Hierarchies
Hierarchy Hi"er*arch`y (h[imac]"[~e]r*[aum]rk`[y^]), n.; pl. {Hierarchies} (h[imac]"[~e]r*[aum]rk`[i^]z). [Gr. 'ierarchi`a: cf. F. hi['e]rarchie.] 1. Dominion or authority in sacred things. [1913 Webster]

2. A body of officials disposed organically in ranks and orders each subordinate to the one above it; a body of ecclesiastical rulers. [1913 Webster]

3. A form of government administered in the church by patriarchs, metropolitans, archbishops, bishops, and, in an inferior degree, by priests. --Shipley. [1913 Webster]

4. A rank or order of holy beings. [1913 Webster]

Standards and gonfalons . . . for distinction serve Of hierarchies, of orders, and degrees. --Milton.

5. (Math., Logic, Computers) Any group of objects ranked so that every one but the topmost is subordinate to a specified one above it; also, the entire set of ordering relations between such objects. The ordering relation between each object and the one above is called a hierarchical relation.

Note: Classification schemes, as in biology, usually form hierarchies. [PJC]


The Collaborative International Dictionary of English. 2000.

Look at other dictionaries:

  • hierarchies — hi·er·arch·y || haɪərÉ‘rkɪ / rɑːk n. system in which persons or things are arranged one above the other according to rank; group which governs; group of church officials ranked successively …   English contemporary dictionary

  • Contraction hierarchies — In applied mathematics, the method of contraction hierarchies is a technique to simplify shortest path routing by first creating precomputed contracted versions of the connection graph. It can be regarded as a special case of highway node routing …   Wikipedia

  • Digital Transmission Hierarchies — In telecommunications, the two following distinct digital hierarchical structures exist: Plesiochronous Digital Hierarchy (PDH) Synchronous Digital Hierarchy (SDH) This article related to telecommunications is a stub. You can help Wikipedia by… …   Wikipedia

  • HIÉRARCHIE — Observables dans toute société, archaïque ou moderne, totale – la société française, par exemple – ou partielle – le salon de Mme Verdurin –, les phénomènes de hiérarchisation sociale sont familiers et omniprésents. Dans toute société, les agents …   Encyclopédie Universelle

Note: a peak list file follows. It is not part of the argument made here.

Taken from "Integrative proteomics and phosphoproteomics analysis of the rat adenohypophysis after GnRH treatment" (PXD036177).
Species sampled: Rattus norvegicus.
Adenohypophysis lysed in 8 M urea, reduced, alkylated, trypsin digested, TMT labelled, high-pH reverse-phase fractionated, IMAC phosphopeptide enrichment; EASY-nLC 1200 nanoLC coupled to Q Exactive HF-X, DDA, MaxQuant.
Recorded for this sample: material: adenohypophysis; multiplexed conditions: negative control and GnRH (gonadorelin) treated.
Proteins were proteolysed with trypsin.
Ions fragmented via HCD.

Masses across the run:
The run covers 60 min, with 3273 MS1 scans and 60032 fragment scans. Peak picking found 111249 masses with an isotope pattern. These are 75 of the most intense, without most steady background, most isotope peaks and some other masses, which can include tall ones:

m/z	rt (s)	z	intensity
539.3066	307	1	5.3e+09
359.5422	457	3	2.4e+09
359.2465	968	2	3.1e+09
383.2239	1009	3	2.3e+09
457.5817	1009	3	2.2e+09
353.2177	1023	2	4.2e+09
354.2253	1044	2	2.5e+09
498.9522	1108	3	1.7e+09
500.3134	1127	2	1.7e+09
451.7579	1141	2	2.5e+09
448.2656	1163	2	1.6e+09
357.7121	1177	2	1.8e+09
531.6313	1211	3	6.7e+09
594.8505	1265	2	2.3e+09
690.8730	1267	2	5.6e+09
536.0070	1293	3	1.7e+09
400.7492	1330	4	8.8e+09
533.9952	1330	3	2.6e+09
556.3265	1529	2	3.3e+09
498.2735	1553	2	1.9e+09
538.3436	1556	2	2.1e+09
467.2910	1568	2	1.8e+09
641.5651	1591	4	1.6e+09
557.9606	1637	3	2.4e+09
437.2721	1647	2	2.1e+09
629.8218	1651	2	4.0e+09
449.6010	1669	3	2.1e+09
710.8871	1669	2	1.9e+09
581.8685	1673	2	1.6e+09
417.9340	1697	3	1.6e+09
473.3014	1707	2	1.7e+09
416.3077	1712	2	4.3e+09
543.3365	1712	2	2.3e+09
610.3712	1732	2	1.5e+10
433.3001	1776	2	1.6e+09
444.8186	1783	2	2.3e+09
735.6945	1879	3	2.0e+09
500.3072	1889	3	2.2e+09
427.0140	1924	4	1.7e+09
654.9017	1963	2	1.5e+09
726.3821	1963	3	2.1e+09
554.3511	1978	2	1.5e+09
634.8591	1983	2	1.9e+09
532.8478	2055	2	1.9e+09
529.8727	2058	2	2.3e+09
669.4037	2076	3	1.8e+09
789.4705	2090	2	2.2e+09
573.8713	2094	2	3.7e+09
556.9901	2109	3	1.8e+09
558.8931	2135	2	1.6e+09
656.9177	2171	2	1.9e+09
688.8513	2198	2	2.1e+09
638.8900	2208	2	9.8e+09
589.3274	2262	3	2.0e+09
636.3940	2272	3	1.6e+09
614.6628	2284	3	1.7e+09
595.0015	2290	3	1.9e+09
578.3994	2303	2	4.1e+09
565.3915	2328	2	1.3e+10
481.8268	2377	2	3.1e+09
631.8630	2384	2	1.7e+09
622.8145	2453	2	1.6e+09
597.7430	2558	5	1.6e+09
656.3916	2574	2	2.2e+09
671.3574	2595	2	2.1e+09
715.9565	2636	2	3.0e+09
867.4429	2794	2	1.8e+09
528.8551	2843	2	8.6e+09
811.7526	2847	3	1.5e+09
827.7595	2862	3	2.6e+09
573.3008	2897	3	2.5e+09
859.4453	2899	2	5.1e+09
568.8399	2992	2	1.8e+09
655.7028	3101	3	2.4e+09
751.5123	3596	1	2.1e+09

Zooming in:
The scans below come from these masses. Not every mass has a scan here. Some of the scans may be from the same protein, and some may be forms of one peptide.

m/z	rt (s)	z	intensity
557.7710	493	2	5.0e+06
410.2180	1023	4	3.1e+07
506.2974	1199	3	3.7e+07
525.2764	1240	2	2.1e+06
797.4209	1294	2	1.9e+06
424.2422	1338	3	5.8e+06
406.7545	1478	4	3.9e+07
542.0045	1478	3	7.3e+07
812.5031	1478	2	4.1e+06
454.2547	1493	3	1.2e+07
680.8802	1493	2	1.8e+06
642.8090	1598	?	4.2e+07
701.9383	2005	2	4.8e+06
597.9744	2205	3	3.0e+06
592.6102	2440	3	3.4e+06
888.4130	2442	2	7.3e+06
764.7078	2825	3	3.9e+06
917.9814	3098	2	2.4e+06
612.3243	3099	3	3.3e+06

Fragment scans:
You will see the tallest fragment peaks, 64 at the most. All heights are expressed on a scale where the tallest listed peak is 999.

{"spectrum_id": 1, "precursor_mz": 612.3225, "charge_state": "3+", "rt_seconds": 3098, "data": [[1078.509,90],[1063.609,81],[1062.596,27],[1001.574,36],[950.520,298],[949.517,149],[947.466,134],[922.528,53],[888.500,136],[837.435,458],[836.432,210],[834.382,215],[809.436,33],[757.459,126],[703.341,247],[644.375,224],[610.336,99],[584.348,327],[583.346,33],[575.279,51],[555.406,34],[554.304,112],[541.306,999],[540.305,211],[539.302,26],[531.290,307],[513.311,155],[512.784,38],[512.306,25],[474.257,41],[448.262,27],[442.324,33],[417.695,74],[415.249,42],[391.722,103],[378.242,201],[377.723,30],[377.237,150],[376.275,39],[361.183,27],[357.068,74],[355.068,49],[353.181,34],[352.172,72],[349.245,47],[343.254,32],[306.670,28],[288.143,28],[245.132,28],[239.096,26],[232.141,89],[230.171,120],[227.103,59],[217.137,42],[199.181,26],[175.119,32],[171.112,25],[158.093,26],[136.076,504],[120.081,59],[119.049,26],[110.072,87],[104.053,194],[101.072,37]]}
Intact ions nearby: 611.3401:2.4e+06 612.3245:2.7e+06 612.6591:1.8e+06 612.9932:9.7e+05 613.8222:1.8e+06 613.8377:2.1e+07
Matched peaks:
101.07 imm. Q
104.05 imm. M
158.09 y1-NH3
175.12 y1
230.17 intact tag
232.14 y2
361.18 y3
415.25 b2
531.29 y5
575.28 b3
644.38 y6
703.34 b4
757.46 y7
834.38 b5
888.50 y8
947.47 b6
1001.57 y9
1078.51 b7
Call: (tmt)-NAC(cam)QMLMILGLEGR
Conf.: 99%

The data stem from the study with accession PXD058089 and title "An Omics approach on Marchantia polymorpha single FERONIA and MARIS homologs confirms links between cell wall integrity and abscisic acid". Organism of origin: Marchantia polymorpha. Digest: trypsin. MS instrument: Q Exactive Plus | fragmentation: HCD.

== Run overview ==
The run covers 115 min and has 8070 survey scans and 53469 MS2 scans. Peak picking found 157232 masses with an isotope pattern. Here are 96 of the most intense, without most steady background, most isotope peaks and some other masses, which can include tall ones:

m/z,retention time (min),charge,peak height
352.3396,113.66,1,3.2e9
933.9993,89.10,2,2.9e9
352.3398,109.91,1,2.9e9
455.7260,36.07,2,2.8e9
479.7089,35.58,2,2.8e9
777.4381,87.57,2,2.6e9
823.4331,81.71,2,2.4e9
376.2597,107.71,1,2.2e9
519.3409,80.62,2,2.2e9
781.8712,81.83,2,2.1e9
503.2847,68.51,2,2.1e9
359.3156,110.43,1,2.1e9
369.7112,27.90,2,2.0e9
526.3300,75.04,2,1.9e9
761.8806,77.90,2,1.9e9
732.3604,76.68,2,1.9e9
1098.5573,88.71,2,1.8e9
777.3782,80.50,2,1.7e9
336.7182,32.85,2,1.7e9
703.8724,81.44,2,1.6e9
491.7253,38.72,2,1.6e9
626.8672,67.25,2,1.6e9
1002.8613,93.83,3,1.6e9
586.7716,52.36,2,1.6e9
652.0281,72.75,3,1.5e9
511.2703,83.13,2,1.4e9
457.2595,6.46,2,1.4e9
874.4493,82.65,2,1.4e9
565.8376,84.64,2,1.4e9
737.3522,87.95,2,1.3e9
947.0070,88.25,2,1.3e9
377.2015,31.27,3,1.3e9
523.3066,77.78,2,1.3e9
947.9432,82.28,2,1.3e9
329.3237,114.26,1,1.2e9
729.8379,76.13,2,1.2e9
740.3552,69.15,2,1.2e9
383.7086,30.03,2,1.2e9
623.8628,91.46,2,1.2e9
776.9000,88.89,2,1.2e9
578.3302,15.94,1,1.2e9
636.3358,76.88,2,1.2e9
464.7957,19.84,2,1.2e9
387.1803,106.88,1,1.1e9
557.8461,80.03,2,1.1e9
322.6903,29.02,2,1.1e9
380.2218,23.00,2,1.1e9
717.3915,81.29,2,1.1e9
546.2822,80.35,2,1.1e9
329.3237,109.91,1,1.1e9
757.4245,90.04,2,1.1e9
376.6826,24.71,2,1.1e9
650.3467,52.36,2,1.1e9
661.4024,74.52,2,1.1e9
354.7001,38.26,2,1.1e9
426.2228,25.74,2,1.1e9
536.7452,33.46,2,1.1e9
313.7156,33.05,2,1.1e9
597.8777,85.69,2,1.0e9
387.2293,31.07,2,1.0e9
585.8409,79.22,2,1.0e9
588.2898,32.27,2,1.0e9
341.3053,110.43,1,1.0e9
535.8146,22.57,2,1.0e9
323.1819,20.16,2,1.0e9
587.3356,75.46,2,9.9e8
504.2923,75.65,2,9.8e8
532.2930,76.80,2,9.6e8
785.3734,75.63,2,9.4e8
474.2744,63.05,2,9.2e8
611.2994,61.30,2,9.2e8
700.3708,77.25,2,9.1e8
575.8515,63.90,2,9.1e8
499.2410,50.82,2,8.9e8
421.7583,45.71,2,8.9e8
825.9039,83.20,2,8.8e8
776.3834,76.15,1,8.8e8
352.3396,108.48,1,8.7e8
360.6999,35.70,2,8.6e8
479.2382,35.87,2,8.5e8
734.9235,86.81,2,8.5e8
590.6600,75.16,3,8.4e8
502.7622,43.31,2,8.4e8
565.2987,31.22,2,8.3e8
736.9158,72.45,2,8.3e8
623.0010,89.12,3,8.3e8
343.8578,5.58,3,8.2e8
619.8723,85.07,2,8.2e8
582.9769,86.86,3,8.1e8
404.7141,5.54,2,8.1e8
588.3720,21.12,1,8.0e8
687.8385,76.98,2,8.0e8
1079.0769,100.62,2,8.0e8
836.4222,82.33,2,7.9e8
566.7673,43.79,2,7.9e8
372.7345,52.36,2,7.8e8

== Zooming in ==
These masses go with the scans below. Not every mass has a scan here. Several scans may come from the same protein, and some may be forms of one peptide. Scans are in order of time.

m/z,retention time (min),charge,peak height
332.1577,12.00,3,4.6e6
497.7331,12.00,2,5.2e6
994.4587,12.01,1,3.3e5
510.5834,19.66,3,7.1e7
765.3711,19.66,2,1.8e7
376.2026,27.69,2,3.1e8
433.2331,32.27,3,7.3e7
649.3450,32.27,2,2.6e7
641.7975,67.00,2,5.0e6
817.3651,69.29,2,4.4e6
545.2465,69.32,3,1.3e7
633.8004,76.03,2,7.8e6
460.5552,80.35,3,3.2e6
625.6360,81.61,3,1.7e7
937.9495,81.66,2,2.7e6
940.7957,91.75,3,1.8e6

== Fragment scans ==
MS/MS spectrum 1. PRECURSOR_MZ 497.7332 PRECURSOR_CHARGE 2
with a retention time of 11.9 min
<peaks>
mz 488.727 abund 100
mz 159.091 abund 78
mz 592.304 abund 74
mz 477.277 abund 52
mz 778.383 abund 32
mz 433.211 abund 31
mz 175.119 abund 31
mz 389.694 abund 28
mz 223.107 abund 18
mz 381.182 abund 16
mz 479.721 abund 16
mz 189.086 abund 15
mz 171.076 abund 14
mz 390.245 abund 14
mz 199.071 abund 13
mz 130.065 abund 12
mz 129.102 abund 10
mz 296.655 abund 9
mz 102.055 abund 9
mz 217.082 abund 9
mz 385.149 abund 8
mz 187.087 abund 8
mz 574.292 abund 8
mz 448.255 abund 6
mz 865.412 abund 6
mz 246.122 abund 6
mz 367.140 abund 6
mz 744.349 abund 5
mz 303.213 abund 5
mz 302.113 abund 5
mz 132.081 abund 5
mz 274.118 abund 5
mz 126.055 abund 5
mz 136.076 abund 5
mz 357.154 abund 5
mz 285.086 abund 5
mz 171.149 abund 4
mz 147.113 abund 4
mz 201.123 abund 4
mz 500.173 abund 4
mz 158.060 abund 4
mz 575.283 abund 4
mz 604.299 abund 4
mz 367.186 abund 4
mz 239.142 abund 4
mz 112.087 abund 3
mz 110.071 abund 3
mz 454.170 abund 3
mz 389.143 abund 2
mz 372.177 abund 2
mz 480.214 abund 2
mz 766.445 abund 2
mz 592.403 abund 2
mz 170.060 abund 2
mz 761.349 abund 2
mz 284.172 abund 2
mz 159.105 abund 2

• Hierarchy — A hierarchy (Greek: hierarchia (ἱεραρχία), from hierarches, leader of sacred rites ) is an arrangement of items (objects, names, values, categories, etc.) in which the items are represented as being above, below, or at the same level as one… …   Wikipedia

  • Dominance hierarchy — For other uses, see Dominance. A dominance hierarchy (in humans: social hierarchy) is the organization of individuals in a group that occurs when competition for resources leads to aggression. Schjelderup Ebbe, who studied the often cited example …   Wikipedia

  • Usenet newsgroup — A usenet newsgroup is a repository usually within the Usenet system, for messages posted from many users in different locations. The term may be confusing to some, because it is usually a discussion group. Newsgroups are technically distinct from …   Wikipedia

  • Anthropologie Politique — L anthropologie politique étudie les formes politiques des différents peuples du monde, considérant qu elles sont liées aux structures des sociétés civiles. Sommaire 1 Généralités 2 Types d organisations 2.1 Le pouvoir dans la par …   Wikipédia en Français

  • Anthropologie politique — L anthropologie politique étudie les formes politiques des différents peuples du monde, considérant qu elles sont liées aux structures des sociétés civiles. Sommaire 1 Généralités 2 Types d organisations 2.1 Le pouvoir dans la parenté …   Wikipédia en Français

  • Usenet — A diagram of Usenet servers and clients. The blue, green, and red dots on the servers represent the groups they carry. Arrows between servers indicate newsgroup group exchanges (feeds). Arrows between clients and servers indicate that a user is… …   Wikipedia

Share the article and excerpts

Direct link
Do a right-click on the link above
and select “Copy Link”